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Int J Food Microbiol. 2017 Nov 2;260:17-26. doi: 10.1016/j.ijfoodmicro.2017.08.012. Epub 2017 Aug 16.

Evaluation of pulsed light treatments on inactivation of Salmonella on blueberries and its impact on shelf-life and quality attributes.

Author information

1
Department of Animal and Food Sciences, University of Delaware, Newark, DE 19716-2150, USA.
2
Department of Animal and Food Sciences, University of Delaware, Newark, DE 19716-2150, USA. Electronic address: haiqiang@udel.edu.

Abstract

Blueberry have a short shelf life when fully ripe and susceptible to contamination of various pathogens. Our study investigated the effect of pulsed light (PL) on inactivation of Salmonella on blueberries and its impact on shelf-life, quality attributes and health-benefit compounds of blueberries. Dry PL (6J/cm2) and water-assisted PL (samples were agitated in water during PL treatment; 9J/cm2) along with two controls, dry control (untreated) and water-assisted control (water washing without PL), were applied to blueberries with subsequent storages at room temperature (3days) or 5°C (7days). For Salmonella inactivation, dry PL treatment achieved 0.9 and 0.6 log reduction of Salmonella for spot and dip inoculation, respectively; while the water-assisted PL treatment reduced Salmonella by 4.4 log and 0.8 log for spot and dip inoculation, respectively. The water-assisted PL treatment resulted in Salmonella populations significantly lower than the dry control after storage regardless of the storage temperature and inoculation method. Neither dry nor water-assisted PL treatments improved the shelf life of blueberries even though direct inactivation of natural yeasts and molds were achieved. Surface lightness was instantly reduced after both dry and water-assisted PL treatments. Compared with the dry control, the two PL treatments did not reduce the firmness of blueberries. Weight loss was increased for the dry PL treated samples, but not for the water-assisted PL treatment for both storage conditions. Delayed anthocyanins accumulation and reduced total antioxidant activity were induced by both PL treatments at the end of storage at room temperature, while slight enhancement in total phenolics content was achieved by water-assisted PL treatment. In conclusion, the water-assisted PL treatment could effectively decontaminate Salmonella on blueberries while showed minimal or no impact on the shelf-life, quality attributes and health-benefit compounds of blueberries. PL processing parameters need to be further evaluated and optimized before possible application in the blueberry industry.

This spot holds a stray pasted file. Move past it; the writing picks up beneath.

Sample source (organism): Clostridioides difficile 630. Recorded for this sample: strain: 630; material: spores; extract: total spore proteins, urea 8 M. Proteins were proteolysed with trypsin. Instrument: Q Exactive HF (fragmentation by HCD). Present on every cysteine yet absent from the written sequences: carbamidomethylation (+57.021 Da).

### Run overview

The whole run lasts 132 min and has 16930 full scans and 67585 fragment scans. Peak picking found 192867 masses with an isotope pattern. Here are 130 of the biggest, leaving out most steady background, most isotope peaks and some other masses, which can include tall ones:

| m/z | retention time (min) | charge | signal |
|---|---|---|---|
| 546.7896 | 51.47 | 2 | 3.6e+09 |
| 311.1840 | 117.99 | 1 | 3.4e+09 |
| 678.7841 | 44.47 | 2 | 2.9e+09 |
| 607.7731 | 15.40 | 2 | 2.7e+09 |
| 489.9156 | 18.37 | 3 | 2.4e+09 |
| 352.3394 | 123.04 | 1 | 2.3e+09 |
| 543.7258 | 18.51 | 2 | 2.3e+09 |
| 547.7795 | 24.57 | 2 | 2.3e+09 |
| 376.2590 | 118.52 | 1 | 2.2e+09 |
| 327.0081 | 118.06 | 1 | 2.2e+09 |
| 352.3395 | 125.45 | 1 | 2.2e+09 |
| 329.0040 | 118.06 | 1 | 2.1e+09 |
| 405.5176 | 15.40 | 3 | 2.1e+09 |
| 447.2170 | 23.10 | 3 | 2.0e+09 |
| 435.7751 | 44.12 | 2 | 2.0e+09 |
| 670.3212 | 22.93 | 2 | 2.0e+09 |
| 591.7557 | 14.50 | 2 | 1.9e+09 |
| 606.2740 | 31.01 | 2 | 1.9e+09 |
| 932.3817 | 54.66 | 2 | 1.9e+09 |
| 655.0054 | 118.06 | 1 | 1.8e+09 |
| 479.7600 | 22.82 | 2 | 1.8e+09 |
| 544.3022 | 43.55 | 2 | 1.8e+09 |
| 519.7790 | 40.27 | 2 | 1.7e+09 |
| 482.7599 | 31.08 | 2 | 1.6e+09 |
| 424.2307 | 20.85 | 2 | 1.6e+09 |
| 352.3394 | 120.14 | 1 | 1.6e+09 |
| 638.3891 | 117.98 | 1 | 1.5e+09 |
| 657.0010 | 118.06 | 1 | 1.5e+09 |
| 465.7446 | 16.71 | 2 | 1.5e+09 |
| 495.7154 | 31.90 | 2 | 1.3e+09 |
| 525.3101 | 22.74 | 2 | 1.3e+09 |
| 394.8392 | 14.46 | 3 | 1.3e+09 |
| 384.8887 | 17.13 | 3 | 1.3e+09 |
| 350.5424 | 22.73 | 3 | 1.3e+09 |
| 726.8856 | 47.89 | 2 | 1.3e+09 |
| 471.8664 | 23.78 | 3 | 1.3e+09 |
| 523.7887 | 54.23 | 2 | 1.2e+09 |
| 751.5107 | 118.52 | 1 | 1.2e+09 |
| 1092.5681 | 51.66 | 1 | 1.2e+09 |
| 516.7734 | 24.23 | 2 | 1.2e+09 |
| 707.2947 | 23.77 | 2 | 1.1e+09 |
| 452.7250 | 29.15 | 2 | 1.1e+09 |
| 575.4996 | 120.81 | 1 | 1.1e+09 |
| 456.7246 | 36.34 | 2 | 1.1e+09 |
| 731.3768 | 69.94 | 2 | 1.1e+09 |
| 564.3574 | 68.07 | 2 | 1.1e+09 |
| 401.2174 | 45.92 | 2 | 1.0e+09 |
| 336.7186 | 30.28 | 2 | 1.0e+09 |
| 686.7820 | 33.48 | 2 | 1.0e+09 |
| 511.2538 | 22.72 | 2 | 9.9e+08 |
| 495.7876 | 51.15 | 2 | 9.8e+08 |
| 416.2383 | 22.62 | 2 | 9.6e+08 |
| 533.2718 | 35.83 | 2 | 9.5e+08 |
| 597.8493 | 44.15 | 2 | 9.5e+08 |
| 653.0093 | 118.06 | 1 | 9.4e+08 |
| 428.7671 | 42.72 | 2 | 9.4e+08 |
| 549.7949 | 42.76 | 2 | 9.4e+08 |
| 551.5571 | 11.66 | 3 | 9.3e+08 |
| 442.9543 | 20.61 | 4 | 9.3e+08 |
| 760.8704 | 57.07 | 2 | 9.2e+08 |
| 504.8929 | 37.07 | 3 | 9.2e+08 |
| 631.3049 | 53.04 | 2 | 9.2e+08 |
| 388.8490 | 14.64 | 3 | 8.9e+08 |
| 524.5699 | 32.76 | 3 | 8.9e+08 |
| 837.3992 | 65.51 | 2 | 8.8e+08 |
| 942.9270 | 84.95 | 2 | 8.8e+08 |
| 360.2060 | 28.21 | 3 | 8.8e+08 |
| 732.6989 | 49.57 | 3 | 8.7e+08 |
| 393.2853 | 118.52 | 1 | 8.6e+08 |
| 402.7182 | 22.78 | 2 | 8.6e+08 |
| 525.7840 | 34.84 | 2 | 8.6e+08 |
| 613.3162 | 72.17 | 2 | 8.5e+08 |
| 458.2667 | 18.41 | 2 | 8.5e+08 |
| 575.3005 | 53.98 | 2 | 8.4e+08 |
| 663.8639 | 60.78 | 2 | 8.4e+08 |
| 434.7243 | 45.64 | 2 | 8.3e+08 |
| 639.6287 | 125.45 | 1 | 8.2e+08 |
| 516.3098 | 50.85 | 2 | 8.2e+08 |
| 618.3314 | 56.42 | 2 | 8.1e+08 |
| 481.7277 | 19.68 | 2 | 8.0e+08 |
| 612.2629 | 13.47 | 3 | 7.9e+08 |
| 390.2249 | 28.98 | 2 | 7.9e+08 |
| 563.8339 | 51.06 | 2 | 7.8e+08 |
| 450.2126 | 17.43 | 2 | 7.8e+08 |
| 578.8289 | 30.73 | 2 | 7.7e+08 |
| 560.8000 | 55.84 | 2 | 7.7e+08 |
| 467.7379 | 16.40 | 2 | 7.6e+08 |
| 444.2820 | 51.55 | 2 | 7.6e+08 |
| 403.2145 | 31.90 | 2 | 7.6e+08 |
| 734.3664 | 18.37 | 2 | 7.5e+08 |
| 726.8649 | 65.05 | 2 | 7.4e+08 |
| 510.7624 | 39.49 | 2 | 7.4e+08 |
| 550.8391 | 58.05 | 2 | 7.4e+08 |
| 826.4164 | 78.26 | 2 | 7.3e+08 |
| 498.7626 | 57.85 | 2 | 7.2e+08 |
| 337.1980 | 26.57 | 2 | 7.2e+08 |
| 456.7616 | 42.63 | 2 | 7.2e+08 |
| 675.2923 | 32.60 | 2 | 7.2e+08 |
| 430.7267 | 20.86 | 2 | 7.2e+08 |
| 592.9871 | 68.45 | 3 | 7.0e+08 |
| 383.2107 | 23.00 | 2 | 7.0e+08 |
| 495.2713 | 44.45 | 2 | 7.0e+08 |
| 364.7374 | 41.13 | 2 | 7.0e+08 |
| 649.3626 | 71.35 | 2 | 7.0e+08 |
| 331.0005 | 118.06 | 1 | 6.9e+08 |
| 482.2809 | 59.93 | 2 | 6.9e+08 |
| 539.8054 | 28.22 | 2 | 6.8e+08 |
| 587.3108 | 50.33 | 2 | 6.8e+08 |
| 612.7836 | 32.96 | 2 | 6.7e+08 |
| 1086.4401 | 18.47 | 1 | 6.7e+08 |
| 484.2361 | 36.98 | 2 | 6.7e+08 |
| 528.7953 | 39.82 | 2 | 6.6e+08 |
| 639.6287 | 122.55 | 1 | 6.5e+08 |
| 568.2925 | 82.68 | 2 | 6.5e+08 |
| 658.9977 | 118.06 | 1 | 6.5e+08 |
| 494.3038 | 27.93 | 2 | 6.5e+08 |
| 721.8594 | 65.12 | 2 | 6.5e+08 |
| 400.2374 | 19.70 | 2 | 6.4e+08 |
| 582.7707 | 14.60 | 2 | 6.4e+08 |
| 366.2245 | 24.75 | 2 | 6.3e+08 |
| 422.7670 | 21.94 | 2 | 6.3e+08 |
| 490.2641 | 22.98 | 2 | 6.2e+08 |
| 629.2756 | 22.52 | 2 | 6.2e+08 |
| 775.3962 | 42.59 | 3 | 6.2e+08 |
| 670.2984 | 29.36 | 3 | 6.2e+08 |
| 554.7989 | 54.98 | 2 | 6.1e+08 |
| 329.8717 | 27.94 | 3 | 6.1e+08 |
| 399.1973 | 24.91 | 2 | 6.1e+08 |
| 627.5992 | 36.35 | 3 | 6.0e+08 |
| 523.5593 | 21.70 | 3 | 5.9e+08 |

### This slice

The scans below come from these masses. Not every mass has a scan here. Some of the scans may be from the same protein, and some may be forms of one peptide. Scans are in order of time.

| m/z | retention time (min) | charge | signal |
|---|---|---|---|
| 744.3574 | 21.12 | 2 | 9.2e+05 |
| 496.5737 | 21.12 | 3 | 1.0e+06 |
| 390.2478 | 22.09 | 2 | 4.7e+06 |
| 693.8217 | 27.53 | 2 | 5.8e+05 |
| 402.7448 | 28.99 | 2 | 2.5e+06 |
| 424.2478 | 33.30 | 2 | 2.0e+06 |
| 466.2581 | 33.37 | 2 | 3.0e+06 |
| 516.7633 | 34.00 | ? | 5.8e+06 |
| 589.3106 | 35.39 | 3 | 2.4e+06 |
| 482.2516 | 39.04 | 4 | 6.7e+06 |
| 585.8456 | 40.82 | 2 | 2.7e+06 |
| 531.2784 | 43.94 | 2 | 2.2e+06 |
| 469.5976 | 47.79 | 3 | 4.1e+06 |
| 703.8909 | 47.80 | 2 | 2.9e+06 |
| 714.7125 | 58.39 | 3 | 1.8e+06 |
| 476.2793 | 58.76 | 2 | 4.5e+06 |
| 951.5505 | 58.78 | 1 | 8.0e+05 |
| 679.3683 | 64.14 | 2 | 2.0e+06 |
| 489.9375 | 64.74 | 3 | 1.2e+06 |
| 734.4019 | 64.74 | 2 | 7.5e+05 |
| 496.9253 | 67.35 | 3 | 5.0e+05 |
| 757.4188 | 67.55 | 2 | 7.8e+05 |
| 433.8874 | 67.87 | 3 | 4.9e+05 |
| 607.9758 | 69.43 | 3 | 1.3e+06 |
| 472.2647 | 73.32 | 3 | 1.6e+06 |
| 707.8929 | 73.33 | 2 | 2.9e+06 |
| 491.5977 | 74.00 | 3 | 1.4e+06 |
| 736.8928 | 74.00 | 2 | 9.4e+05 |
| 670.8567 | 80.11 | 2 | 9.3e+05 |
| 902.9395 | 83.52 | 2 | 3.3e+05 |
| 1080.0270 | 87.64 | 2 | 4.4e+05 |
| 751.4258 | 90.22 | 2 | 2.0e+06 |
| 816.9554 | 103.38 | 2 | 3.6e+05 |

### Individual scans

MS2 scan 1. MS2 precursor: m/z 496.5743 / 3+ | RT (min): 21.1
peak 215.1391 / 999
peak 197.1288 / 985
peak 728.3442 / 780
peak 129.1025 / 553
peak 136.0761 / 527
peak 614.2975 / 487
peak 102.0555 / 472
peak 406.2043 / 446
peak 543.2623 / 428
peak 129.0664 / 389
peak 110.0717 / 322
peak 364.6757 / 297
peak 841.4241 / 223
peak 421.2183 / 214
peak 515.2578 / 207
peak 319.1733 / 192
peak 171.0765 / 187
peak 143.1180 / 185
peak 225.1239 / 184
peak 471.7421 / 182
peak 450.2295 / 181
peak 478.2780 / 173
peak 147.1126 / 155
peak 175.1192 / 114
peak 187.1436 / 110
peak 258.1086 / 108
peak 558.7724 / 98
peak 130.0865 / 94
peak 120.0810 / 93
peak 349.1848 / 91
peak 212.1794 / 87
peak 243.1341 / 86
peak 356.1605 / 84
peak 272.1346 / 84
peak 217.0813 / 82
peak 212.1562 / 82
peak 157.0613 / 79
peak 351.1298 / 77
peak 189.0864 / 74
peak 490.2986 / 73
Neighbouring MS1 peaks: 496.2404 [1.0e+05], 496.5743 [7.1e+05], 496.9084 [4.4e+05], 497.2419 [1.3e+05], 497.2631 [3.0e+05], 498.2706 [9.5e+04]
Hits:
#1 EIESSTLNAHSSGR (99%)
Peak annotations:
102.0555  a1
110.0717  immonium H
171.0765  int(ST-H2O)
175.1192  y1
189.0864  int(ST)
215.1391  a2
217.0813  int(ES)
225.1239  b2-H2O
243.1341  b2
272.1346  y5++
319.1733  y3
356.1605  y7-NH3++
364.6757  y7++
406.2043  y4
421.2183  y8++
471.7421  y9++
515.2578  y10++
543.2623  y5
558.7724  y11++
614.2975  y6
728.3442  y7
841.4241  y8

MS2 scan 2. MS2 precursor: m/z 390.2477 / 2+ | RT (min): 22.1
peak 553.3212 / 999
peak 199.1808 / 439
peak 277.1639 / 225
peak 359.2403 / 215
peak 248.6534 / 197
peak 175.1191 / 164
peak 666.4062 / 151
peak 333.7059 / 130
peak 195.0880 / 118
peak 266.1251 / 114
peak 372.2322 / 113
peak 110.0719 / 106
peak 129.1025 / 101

KEYWORDS:

Blueberries; Pulsed light; Salmonella; Shelf-life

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